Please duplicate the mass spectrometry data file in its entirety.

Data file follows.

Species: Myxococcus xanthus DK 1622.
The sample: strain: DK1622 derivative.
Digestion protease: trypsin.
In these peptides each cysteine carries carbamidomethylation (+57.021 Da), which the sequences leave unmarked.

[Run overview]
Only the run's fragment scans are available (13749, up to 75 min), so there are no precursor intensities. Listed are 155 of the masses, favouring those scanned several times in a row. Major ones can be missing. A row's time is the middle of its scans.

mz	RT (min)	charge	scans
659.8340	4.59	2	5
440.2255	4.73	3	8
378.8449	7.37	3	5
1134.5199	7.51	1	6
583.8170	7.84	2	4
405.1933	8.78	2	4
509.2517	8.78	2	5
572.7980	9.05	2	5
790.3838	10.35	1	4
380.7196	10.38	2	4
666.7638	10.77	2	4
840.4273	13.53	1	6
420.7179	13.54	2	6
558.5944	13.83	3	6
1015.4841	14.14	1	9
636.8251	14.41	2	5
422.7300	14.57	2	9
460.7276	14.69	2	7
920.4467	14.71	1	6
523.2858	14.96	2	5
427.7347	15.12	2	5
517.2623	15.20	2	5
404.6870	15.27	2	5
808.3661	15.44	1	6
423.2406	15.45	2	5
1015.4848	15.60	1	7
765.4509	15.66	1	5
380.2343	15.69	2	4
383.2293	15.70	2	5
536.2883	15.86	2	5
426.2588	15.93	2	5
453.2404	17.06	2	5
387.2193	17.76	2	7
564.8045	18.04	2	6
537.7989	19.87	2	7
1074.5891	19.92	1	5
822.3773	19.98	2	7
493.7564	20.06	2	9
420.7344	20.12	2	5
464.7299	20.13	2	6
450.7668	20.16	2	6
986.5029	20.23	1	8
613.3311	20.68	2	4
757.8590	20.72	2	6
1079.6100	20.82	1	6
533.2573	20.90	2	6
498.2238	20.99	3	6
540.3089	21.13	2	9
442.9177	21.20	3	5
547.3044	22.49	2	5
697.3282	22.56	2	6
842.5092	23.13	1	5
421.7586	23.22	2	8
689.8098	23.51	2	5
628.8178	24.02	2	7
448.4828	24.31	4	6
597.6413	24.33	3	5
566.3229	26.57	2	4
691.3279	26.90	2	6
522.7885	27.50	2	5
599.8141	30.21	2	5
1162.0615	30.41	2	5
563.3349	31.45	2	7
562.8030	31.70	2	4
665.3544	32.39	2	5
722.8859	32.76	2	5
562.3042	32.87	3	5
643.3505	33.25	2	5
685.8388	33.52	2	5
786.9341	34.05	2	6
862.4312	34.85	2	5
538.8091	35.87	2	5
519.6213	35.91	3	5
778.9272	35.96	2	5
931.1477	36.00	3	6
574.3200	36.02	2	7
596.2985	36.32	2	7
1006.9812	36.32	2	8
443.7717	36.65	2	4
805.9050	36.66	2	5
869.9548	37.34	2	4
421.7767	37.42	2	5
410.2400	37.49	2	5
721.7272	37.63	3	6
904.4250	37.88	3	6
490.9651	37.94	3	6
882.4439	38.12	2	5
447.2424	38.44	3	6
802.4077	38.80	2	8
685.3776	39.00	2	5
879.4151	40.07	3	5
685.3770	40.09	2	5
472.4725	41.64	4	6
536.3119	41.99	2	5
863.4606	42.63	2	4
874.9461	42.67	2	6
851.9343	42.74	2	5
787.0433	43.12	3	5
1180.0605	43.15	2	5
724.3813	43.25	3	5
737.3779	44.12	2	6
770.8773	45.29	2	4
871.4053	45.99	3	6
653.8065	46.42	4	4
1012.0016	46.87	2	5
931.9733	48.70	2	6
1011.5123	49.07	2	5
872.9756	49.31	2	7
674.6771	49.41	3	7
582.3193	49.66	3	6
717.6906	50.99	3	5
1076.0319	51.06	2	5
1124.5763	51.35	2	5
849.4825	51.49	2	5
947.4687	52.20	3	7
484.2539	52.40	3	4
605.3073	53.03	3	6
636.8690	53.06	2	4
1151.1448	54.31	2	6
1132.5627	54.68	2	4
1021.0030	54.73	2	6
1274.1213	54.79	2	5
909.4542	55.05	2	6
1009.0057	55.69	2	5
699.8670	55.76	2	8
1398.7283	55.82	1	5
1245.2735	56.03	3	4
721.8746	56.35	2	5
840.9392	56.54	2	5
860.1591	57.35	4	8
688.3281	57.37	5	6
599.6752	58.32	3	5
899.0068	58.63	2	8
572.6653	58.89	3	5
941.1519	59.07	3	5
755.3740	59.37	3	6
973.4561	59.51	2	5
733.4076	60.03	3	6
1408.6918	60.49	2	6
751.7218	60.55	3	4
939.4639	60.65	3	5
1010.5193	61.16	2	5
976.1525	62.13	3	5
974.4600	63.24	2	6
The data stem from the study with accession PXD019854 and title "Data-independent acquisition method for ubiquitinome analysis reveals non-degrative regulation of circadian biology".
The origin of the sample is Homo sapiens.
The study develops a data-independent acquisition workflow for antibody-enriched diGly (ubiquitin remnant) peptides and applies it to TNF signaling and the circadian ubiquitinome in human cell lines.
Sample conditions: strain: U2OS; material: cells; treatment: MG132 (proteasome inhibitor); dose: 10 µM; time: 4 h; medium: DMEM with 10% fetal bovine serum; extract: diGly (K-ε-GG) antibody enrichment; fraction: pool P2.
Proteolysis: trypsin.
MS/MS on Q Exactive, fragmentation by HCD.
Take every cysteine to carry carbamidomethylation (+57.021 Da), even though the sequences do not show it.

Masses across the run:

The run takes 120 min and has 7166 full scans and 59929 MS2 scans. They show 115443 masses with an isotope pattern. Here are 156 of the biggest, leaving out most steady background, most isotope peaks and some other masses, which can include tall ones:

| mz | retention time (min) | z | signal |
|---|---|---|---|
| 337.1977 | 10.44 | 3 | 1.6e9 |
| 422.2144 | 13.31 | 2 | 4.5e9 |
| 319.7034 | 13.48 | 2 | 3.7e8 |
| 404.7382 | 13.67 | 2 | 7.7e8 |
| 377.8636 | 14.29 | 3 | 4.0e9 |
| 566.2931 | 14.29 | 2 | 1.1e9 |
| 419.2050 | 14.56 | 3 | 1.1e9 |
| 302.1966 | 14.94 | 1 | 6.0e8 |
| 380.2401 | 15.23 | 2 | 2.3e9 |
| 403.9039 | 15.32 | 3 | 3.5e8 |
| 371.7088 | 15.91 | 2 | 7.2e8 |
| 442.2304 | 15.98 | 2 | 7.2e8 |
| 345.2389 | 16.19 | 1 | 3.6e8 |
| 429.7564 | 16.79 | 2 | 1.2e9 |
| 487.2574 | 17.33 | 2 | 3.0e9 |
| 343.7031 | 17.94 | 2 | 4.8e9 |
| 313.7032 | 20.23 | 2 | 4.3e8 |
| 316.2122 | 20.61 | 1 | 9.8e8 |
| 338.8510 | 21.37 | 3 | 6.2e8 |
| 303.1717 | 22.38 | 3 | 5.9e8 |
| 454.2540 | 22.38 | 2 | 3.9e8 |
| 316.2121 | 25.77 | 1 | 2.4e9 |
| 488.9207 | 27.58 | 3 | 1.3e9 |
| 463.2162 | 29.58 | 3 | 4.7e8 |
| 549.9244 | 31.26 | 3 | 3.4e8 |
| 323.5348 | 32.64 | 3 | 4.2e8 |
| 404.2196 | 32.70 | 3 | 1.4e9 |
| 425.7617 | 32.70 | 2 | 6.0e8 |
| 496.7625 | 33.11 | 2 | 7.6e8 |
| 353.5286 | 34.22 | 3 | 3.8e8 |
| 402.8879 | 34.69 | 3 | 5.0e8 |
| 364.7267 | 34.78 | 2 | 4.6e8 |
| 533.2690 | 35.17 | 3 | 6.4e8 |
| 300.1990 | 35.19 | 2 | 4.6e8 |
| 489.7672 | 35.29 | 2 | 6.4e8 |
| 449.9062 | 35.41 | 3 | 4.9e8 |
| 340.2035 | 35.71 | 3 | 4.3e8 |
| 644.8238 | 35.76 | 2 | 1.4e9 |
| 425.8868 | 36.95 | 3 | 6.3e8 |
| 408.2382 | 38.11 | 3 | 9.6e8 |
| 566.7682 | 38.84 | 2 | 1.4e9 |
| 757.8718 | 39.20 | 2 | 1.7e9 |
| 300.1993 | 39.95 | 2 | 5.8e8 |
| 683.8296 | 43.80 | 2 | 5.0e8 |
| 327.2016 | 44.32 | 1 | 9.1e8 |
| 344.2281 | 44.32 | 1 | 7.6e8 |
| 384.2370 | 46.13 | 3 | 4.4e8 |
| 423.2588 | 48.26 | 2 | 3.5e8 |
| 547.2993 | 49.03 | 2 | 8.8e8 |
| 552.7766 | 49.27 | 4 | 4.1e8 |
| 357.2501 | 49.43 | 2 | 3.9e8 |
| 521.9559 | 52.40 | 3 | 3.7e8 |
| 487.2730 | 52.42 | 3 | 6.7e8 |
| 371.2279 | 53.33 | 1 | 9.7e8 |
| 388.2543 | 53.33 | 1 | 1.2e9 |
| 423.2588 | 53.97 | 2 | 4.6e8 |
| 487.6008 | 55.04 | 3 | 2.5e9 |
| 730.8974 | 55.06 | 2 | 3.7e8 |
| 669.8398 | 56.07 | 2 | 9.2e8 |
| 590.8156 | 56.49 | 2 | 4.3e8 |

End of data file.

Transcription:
Species: Myxococcus xanthus DK 1622.
The sample: strain: DK1622 derivative.
Digestion protease: trypsin.
In these peptides each cysteine carries carbamidomethylation (+57.021 Da), which the sequences leave unmarked.

[Run overview]
Only the run's fragment scans are available (13749, up to 75 min), so there are no precursor intensities. Listed are 155 of the masses, favouring those scanned several times in a row. Major ones can be missing. A row's time is the middle of its scans.

mz	RT (min)	charge	scans
659.8340	4.59	2	5
440.2255	4.73	3	8
378.8449	7.37	3	5
1134.5199	7.51	1	6
583.8170	7.84	2	4
405.1933	8.78	2	4
509.2517	8.78	2	5
572.7980	9.05	2	5
790.3838	10.35	1	4
380.7196	10.38	2	4
666.7638	10.77	2	4
840.4273	13.53	1	6
420.7179	13.54	2	6
558.5944	13.83	3	6
1015.4841	14.14	1	9
636.8251	14.41	2	5
422.7300	14.57	2	9
460.7276	14.69	2	7
920.4467	14.71	1	6
523.2858	14.96	2	5
427.7347	15.12	2	5
517.2623	15.20	2	5
404.6870	15.27	2	5
808.3661	15.44	1	6
423.2406	15.45	2	5
1015.4848	15.60	1	7
765.4509	15.66	1	5
380.2343	15.69	2	4
383.2293	15.70	2	5
536.2883	15.86	2	5
426.2588	15.93	2	5
453.2404	17.06	2	5
387.2193	17.76	2	7
564.8045	18.04	2	6
537.7989	19.87	2	7
1074.5891	19.92	1	5
822.3773	19.98	2	7
493.7564	20.06	2	9
420.7344	20.12	2	5
464.7299	20.13	2	6
450.7668	20.16	2	6
986.5029	20.23	1	8
613.3311	20.68	2	4
757.8590	20.72	2	6
1079.6100	20.82	1	6
533.2573	20.90	2	6
498.2238	20.99	3	6
540.3089	21.13	2	9
442.9177	21.20	3	5
547.3044	22.49	2	5
697.3282	22.56	2	6
842.5092	23.13	1	5
421.7586	23.22	2	8
689.8098	23.51	2	5
628.8178	24.02	2	7
448.4828	24.31	4	6
597.6413	24.33	3	5
566.3229	26.57	2	4
691.3279	26.90	2	6
522.7885	27.50	2	5
599.8141	30.21	2	5
1162.0615	30.41	2	5
563.3349	31.45	2	7
562.8030	31.70	2	4
665.3544	32.39	2	5
722.8859	32.76	2	5
562.3042	32.87	3	5
643.3505	33.25	2	5
685.8388	33.52	2	5
786.9341	34.05	2	6
862.4312	34.85	2	5
538.8091	35.87	2	5
519.6213	35.91	3	5
778.9272	35.96	2	5
931.1477	36.00	3	6
574.3200	36.02	2	7
596.2985	36.32	2	7
1006.9812	36.32	2	8
443.7717	36.65	2	4
805.9050	36.66	2	5
869.9548	37.34	2	4
421.7767	37.42	2	5
410.2400	37.49	2	5
721.7272	37.63	3	6
904.4250	37.88	3	6
490.9651	37.94	3	6
882.4439	38.12	2	5
447.2424	38.44	3	6
802.4077	38.80	2	8
685.3776	39.00	2	5
879.4151	40.07	3	5
685.3770	40.09	2	5
472.4725	41.64	4	6
536.3119	41.99	2	5
863.4606	42.63	2	4
874.9461	42.67	2	6
851.9343	42.74	2	5
787.0433	43.12	3	5
1180.0605	43.15	2	5
724.3813	43.25	3	5
737.3779	44.12	2	6
770.8773	45.29	2	4
871.4053	45.99	3	6
653.8065	46.42	4	4
1012.0016	46.87	2	5
931.9733	48.70	2	6
1011.5123	49.07	2	5
872.9756	49.31	2	7
674.6771	49.41	3	7
582.3193	49.66	3	6
717.6906	50.99	3	5
1076.0319	51.06	2	5
1124.5763	51.35	2	5
849.4825	51.49	2	5
947.4687	52.20	3	7
484.2539	52.40	3	4
605.3073	53.03	3	6
636.8690	53.06	2	4
1151.1448	54.31	2	6
1132.5627	54.68	2	4
1021.0030	54.73	2	6
1274.1213	54.79	2	5
909.4542	55.05	2	6
1009.0057	55.69	2	5
699.8670	55.76	2	8
1398.7283	55.82	1	5
1245.2735	56.03	3	4
721.8746	56.35	2	5
840.9392	56.54	2	5
860.1591	57.35	4	8
688.3281	57.37	5	6
599.6752	58.32	3	5
899.0068	58.63	2	8
572.6653	58.89	3	5
941.1519	59.07	3	5
755.3740	59.37	3	6
973.4561	59.51	2	5
733.4076	60.03	3	6
1408.6918	60.49	2	6
751.7218	60.55	3	4
939.4639	60.65	3	5
1010.5193	61.16	2	5
976.1525	62.13	3	5
974.4600	63.24	2	6
The data stem from the study with accession PXD019854 and title "Data-independent acquisition method for ubiquitinome analysis reveals non-degrative regulation of circadian biology".
The origin of the sample is Homo sapiens.
The study develops a data-independent acquisition workflow for antibody-enriched diGly (ubiquitin remnant) peptides and applies it to TNF signaling and the circadian ubiquitinome in human cell lines.
Sample conditions: strain: U2OS; material: cells; treatment: MG132 (proteasome inhibitor); dose: 10 µM; time: 4 h; medium: DMEM with 10% fetal bovine serum; extract: diGly (K-ε-GG) antibody enrichment; fraction: pool P2.
Proteolysis: trypsin.
MS/MS on Q Exactive, fragmentation by HCD.
Take every cysteine to carry carbamidomethylation (+57.021 Da), even though the sequences do not show it.

Masses across the run:

The run takes 120 min and has 7166 full scans and 59929 MS2 scans. They show 115443 masses with an isotope pattern. Here are 156 of the biggest, leaving out most steady background, most isotope peaks and some other masses, which can include tall ones:

| mz | retention time (min) | z | signal |
|---|---|---|---|
| 337.1977 | 10.44 | 3 | 1.6e9 |
| 422.2144 | 13.31 | 2 | 4.5e9 |
| 319.7034 | 13.48 | 2 | 3.7e8 |
| 404.7382 | 13.67 | 2 | 7.7e8 |
| 377.8636 | 14.29 | 3 | 4.0e9 |
| 566.2931 | 14.29 | 2 | 1.1e9 |
| 419.2050 | 14.56 | 3 | 1.1e9 |
| 302.1966 | 14.94 | 1 | 6.0e8 |
| 380.2401 | 15.23 | 2 | 2.3e9 |
| 403.9039 | 15.32 | 3 | 3.5e8 |
| 371.7088 | 15.91 | 2 | 7.2e8 |
| 442.2304 | 15.98 | 2 | 7.2e8 |
| 345.2389 | 16.19 | 1 | 3.6e8 |
| 429.7564 | 16.79 | 2 | 1.2e9 |
| 487.2574 | 17.33 | 2 | 3.0e9 |
| 343.7031 | 17.94 | 2 | 4.8e9 |
| 313.7032 | 20.23 | 2 | 4.3e8 |
| 316.2122 | 20.61 | 1 | 9.8e8 |
| 338.8510 | 21.37 | 3 | 6.2e8 |
| 303.1717 | 22.38 | 3 | 5.9e8 |
| 454.2540 | 22.38 | 2 | 3.9e8 |
| 316.2121 | 25.77 | 1 | 2.4e9 |
| 488.9207 | 27.58 | 3 | 1.3e9 |
| 463.2162 | 29.58 | 3 | 4.7e8 |
| 549.9244 | 31.26 | 3 | 3.4e8 |
| 323.5348 | 32.64 | 3 | 4.2e8 |
| 404.2196 | 32.70 | 3 | 1.4e9 |
| 425.7617 | 32.70 | 2 | 6.0e8 |
| 496.7625 | 33.11 | 2 | 7.6e8 |
| 353.5286 | 34.22 | 3 | 3.8e8 |
| 402.8879 | 34.69 | 3 | 5.0e8 |
| 364.7267 | 34.78 | 2 | 4.6e8 |
| 533.2690 | 35.17 | 3 | 6.4e8 |
| 300.1990 | 35.19 | 2 | 4.6e8 |
| 489.7672 | 35.29 | 2 | 6.4e8 |
| 449.9062 | 35.41 | 3 | 4.9e8 |
| 340.2035 | 35.71 | 3 | 4.3e8 |
| 644.8238 | 35.76 | 2 | 1.4e9 |
| 425.8868 | 36.95 | 3 | 6.3e8 |
| 408.2382 | 38.11 | 3 | 9.6e8 |
| 566.7682 | 38.84 | 2 | 1.4e9 |
| 757.8718 | 39.20 | 2 | 1.7e9 |
| 300.1993 | 39.95 | 2 | 5.8e8 |
| 683.8296 | 43.80 | 2 | 5.0e8 |
| 327.2016 | 44.32 | 1 | 9.1e8 |
| 344.2281 | 44.32 | 1 | 7.6e8 |
| 384.2370 | 46.13 | 3 | 4.4e8 |
| 423.2588 | 48.26 | 2 | 3.5e8 |
| 547.2993 | 49.03 | 2 | 8.8e8 |
| 552.7766 | 49.27 | 4 | 4.1e8 |
| 357.2501 | 49.43 | 2 | 3.9e8 |
| 521.9559 | 52.40 | 3 | 3.7e8 |
| 487.2730 | 52.42 | 3 | 6.7e8 |
| 371.2279 | 53.33 | 1 | 9.7e8 |
| 388.2543 | 53.33 | 1 | 1.2e9 |
| 423.2588 | 53.97 | 2 | 4.6e8 |
| 487.6008 | 55.04 | 3 | 2.5e9 |
| 730.8974 | 55.06 | 2 | 3.7e8 |
| 669.8398 | 56.07 | 2 | 9.2e8 |
| 590.8156 | 56.49 | 2 | 4.3e8 |